The Flash #784 is a Dark Crisis Tie-in published by DC Comics, written by Jeremy Adams, art by Amancay Nahuelpan, colours by Jeromy Cox, and letters by Rob Leigh. In the last issue, the Flash Family split up into three different Earths to search for Barry Allen. In this issue, they all find themselves in trouble in their new surroundings.
Where the last chapter struggles to build up speed, this issue takes off running and does not stop. The story splits into three, all set in different worlds with unique sub-genres. One is based on Mad Max, the second is a spin on a Batman comic, and the third has a Silver-age Archie tone. The focus is maintained well by Adams in The Flash #784, as each story is given its own segment instead of routinely jumping between the worlds. This allows for the tales to be individual.
The three Earths could all be full comics by themselves; such is the depth created. Every reveal the issue does is very surprising and creates a sense of danger, with some incredibly fun and new ideas being trialed by the writer. There is a powerful set piece three times, three more than were held in the previous issue. The potential directions that the story could go in leaves this comic very difficult to predict.
Many of the characters introduced in The Flash #784 are fascinating but only very briefly touched on. Because the story has to move so fast, it is the concept they embody that has to come across most importantly. Perhaps the most interesting of the Barry Allens is the final one, influenced by the SIlver-Age. At first glance, he comes across as cheerful and obnoxiously positive. But that rapidly shifts when he faces danger. Many of the Flash Family are also given little chance to demonstrate their distinct personalities, all flung into action instantly. Wally’s kids and their panic may be the most captivating in the second Earth, and Wally himself is brilliantly written, but the others need to demonstrate more personality.
The art is fantastic. Each world looks completely unique as Nahuelpan adapts their style to fit the landscape. In the Mad Max world, the open desert is captured beautifully. The first couple of pages are in constant motion, and it sets a great pace for the rest of the issue to match. The second world is bathed in shadow, accentuating the darkness. The alleyways and tall buildings already denote Gotham, but the silhouettes also help. Turning this version of the Flash into a monster leads to a superb design that truly is unique. It amalgamates two heroes into one look, and it is a brilliant idea. The third story relishes a classic style, with very clean lines and dotted textures. It’s an excellent contrast to the shadowy Earth that came before it. The expressions on the characters’ faces are amazingly specific, and whilst overexaggerated, they are deeply emotive.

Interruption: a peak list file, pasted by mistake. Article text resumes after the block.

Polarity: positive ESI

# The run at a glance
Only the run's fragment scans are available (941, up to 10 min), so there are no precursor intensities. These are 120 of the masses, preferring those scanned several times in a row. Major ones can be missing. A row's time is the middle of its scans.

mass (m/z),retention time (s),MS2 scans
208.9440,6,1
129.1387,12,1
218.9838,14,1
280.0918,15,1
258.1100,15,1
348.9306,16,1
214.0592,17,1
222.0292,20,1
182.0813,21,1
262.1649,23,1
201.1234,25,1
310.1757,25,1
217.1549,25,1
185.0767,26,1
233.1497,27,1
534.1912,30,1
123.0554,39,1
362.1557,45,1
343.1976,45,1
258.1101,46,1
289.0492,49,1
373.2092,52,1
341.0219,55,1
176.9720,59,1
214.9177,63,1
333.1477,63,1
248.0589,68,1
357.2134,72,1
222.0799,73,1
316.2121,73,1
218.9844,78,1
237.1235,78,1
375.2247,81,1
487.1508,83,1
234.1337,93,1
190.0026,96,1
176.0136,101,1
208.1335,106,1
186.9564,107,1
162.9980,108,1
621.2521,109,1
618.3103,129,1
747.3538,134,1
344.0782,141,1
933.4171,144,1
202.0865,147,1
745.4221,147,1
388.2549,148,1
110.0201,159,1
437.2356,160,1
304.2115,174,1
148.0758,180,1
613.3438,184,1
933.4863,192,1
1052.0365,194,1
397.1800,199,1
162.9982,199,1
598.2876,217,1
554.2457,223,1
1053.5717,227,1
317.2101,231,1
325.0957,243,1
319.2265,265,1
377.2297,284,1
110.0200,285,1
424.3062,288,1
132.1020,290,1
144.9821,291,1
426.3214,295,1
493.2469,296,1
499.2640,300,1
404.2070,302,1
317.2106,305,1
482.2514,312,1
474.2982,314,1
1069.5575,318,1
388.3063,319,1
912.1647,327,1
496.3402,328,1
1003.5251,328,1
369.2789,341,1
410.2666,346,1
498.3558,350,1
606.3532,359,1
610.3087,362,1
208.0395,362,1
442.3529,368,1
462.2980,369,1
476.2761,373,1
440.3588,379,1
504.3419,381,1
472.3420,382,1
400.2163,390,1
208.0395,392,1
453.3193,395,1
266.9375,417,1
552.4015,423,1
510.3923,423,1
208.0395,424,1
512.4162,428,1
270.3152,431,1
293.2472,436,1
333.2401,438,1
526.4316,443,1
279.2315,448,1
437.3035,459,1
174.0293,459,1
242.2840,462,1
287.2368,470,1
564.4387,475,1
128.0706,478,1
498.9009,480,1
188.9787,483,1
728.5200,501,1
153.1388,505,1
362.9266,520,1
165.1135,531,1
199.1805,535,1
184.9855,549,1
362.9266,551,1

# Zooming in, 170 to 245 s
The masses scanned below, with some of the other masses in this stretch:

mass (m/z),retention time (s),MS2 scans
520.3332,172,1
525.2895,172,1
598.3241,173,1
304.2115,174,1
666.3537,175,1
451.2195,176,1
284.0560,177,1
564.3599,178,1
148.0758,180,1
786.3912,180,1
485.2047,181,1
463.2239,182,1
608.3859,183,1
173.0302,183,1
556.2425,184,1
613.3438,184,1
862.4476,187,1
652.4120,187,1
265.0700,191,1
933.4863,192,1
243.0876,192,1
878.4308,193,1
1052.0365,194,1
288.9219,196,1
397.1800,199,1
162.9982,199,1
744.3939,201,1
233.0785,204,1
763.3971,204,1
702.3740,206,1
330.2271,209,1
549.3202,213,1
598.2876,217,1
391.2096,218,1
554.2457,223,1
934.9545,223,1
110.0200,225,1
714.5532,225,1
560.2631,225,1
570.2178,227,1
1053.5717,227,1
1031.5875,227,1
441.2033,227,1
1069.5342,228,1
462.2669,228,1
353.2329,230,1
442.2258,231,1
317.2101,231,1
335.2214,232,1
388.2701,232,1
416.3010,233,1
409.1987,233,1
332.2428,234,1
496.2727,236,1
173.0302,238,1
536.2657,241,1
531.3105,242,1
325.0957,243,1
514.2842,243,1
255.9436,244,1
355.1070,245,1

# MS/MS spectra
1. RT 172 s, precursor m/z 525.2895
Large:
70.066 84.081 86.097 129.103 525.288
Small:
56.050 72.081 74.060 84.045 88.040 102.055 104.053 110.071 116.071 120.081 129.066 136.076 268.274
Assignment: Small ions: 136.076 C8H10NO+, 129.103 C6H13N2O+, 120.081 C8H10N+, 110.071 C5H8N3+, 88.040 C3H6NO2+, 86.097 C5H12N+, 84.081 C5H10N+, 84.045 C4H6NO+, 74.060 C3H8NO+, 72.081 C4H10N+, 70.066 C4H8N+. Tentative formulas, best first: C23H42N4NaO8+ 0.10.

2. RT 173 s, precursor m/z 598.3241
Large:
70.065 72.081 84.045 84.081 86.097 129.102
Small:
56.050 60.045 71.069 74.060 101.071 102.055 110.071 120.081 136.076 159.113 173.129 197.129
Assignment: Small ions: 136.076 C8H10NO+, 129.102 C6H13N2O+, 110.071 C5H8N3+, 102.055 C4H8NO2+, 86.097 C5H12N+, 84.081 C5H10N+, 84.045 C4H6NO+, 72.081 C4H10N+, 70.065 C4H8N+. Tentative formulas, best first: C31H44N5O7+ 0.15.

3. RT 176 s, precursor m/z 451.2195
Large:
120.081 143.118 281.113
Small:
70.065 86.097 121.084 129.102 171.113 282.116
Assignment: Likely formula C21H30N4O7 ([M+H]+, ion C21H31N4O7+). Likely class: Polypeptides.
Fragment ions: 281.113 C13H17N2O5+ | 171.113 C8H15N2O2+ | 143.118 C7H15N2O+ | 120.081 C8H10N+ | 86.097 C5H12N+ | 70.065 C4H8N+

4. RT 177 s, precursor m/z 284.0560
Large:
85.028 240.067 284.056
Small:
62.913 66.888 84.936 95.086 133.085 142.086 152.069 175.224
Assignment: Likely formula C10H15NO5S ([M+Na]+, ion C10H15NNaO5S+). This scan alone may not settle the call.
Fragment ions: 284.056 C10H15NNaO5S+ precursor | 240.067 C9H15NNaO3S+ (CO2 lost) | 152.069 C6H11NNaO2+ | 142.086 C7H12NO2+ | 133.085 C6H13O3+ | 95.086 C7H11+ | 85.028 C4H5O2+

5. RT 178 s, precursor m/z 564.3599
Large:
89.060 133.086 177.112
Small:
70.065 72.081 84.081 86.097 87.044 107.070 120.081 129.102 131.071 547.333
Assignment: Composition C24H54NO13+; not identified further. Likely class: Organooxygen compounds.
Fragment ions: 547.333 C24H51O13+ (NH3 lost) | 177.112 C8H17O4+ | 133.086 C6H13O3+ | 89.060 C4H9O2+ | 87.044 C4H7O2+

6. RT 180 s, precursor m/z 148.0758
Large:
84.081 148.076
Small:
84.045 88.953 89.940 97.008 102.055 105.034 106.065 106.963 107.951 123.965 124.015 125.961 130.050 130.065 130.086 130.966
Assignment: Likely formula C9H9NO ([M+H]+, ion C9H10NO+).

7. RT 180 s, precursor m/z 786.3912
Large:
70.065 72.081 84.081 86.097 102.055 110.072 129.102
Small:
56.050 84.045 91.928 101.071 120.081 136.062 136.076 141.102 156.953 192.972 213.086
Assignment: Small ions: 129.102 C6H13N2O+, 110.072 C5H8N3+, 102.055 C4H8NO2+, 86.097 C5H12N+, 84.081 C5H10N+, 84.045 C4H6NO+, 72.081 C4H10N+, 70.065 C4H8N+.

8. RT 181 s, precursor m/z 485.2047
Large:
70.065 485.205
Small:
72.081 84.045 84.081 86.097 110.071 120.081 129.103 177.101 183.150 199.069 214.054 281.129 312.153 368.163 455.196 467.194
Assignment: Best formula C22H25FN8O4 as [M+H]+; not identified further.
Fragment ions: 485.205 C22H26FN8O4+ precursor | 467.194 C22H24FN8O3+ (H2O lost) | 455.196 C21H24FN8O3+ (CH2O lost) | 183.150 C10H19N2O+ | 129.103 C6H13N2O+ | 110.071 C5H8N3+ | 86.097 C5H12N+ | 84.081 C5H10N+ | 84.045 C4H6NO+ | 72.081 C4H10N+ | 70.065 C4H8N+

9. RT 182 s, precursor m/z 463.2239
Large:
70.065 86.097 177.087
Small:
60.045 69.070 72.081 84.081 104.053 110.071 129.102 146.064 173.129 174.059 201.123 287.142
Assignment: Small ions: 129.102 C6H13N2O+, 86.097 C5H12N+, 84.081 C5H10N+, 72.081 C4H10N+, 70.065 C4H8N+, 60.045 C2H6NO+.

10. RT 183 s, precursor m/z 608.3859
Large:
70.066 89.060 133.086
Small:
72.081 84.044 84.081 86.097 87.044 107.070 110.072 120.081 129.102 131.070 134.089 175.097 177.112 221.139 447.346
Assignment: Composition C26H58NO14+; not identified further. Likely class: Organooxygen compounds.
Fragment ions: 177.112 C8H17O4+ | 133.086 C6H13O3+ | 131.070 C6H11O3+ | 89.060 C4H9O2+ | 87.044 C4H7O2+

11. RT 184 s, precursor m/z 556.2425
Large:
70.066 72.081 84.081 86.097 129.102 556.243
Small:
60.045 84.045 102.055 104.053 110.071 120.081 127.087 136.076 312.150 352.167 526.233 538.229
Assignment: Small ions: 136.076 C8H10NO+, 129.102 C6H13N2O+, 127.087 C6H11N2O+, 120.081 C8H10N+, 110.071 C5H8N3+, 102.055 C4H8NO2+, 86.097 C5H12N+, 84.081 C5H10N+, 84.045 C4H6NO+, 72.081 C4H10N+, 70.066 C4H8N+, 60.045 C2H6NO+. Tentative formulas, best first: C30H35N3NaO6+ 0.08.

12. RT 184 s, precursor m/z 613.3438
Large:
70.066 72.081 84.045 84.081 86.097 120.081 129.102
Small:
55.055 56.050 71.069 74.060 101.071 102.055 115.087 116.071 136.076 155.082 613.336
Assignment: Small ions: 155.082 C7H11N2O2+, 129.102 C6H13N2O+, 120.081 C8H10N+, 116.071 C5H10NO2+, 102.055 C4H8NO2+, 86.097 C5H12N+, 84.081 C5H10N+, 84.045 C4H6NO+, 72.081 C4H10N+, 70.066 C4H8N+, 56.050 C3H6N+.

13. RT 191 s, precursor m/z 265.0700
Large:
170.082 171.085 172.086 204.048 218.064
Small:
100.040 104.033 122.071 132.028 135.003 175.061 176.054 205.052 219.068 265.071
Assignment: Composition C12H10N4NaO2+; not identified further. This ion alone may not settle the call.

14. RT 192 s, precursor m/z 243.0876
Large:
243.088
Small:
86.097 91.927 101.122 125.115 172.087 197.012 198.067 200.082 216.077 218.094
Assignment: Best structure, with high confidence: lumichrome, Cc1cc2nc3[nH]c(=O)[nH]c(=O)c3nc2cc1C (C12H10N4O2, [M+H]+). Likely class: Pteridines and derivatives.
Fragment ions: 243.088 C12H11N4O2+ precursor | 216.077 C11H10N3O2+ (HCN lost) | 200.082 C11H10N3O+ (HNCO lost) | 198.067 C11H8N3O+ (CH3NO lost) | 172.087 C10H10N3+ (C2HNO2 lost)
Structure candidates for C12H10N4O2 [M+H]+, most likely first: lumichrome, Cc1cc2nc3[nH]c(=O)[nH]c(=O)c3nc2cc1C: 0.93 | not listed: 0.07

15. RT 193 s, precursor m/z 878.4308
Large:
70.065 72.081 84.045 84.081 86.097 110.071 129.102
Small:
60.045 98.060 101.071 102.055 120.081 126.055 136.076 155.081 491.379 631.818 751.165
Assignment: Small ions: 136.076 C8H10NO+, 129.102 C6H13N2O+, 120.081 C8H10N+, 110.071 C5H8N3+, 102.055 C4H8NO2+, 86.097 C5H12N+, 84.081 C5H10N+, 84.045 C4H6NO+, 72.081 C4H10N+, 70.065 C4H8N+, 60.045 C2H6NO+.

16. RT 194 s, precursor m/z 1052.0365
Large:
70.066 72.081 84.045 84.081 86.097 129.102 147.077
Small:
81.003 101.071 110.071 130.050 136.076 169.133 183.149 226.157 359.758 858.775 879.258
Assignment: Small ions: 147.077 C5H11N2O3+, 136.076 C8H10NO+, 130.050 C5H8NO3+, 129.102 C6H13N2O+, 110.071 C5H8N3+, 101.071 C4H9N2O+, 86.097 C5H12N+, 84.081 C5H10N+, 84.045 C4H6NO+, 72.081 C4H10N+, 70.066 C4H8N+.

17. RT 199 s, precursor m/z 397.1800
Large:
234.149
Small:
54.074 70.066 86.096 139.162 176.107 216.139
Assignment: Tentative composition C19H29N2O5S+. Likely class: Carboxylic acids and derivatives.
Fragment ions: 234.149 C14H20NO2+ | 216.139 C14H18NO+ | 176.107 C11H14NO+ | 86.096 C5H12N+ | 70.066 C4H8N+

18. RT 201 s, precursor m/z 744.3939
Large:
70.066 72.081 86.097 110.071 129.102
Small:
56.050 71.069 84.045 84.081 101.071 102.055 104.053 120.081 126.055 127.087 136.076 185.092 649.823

The colours are stunningly vibrant. That signature red, ever-present in this book and this character, is the constant thread running through all of the Earths. There are small deviations in tone, but it is such an iconic shade that any major change may be considered to be blasphemous. The lettering is very clear and dynamic. The narrator in the caption boxes alters depending on the Earth, but the colour changes make it easy to understand.
The Flash #784 is a brilliant injection of pace to the series. The three separate stories that are running parallel to each other bring with them unique settings and characters, all variations on the same character. The energy this comic contains is infectious and so much fun. It is full of content and incredibly exciting events brought to life with gorgeous art that is able to adapt to fit the needs of the story.
The Flash #784 is available where comics are sold.
The Flash #784
The Flash #784 is a brilliant injection of pace to the series. The three separate stories that are running parallel to each other bring with them unique settings and characters. The energy this comic contains is infectious and so much fun. It is full of content and incredibly exciting events brought to life with gorgeous art that is able to adapt to fit the needs of the story.
William is a screenwriter with a love of comics and movies. Once referred to Wuthering Heights as “the one with the Rabbits.”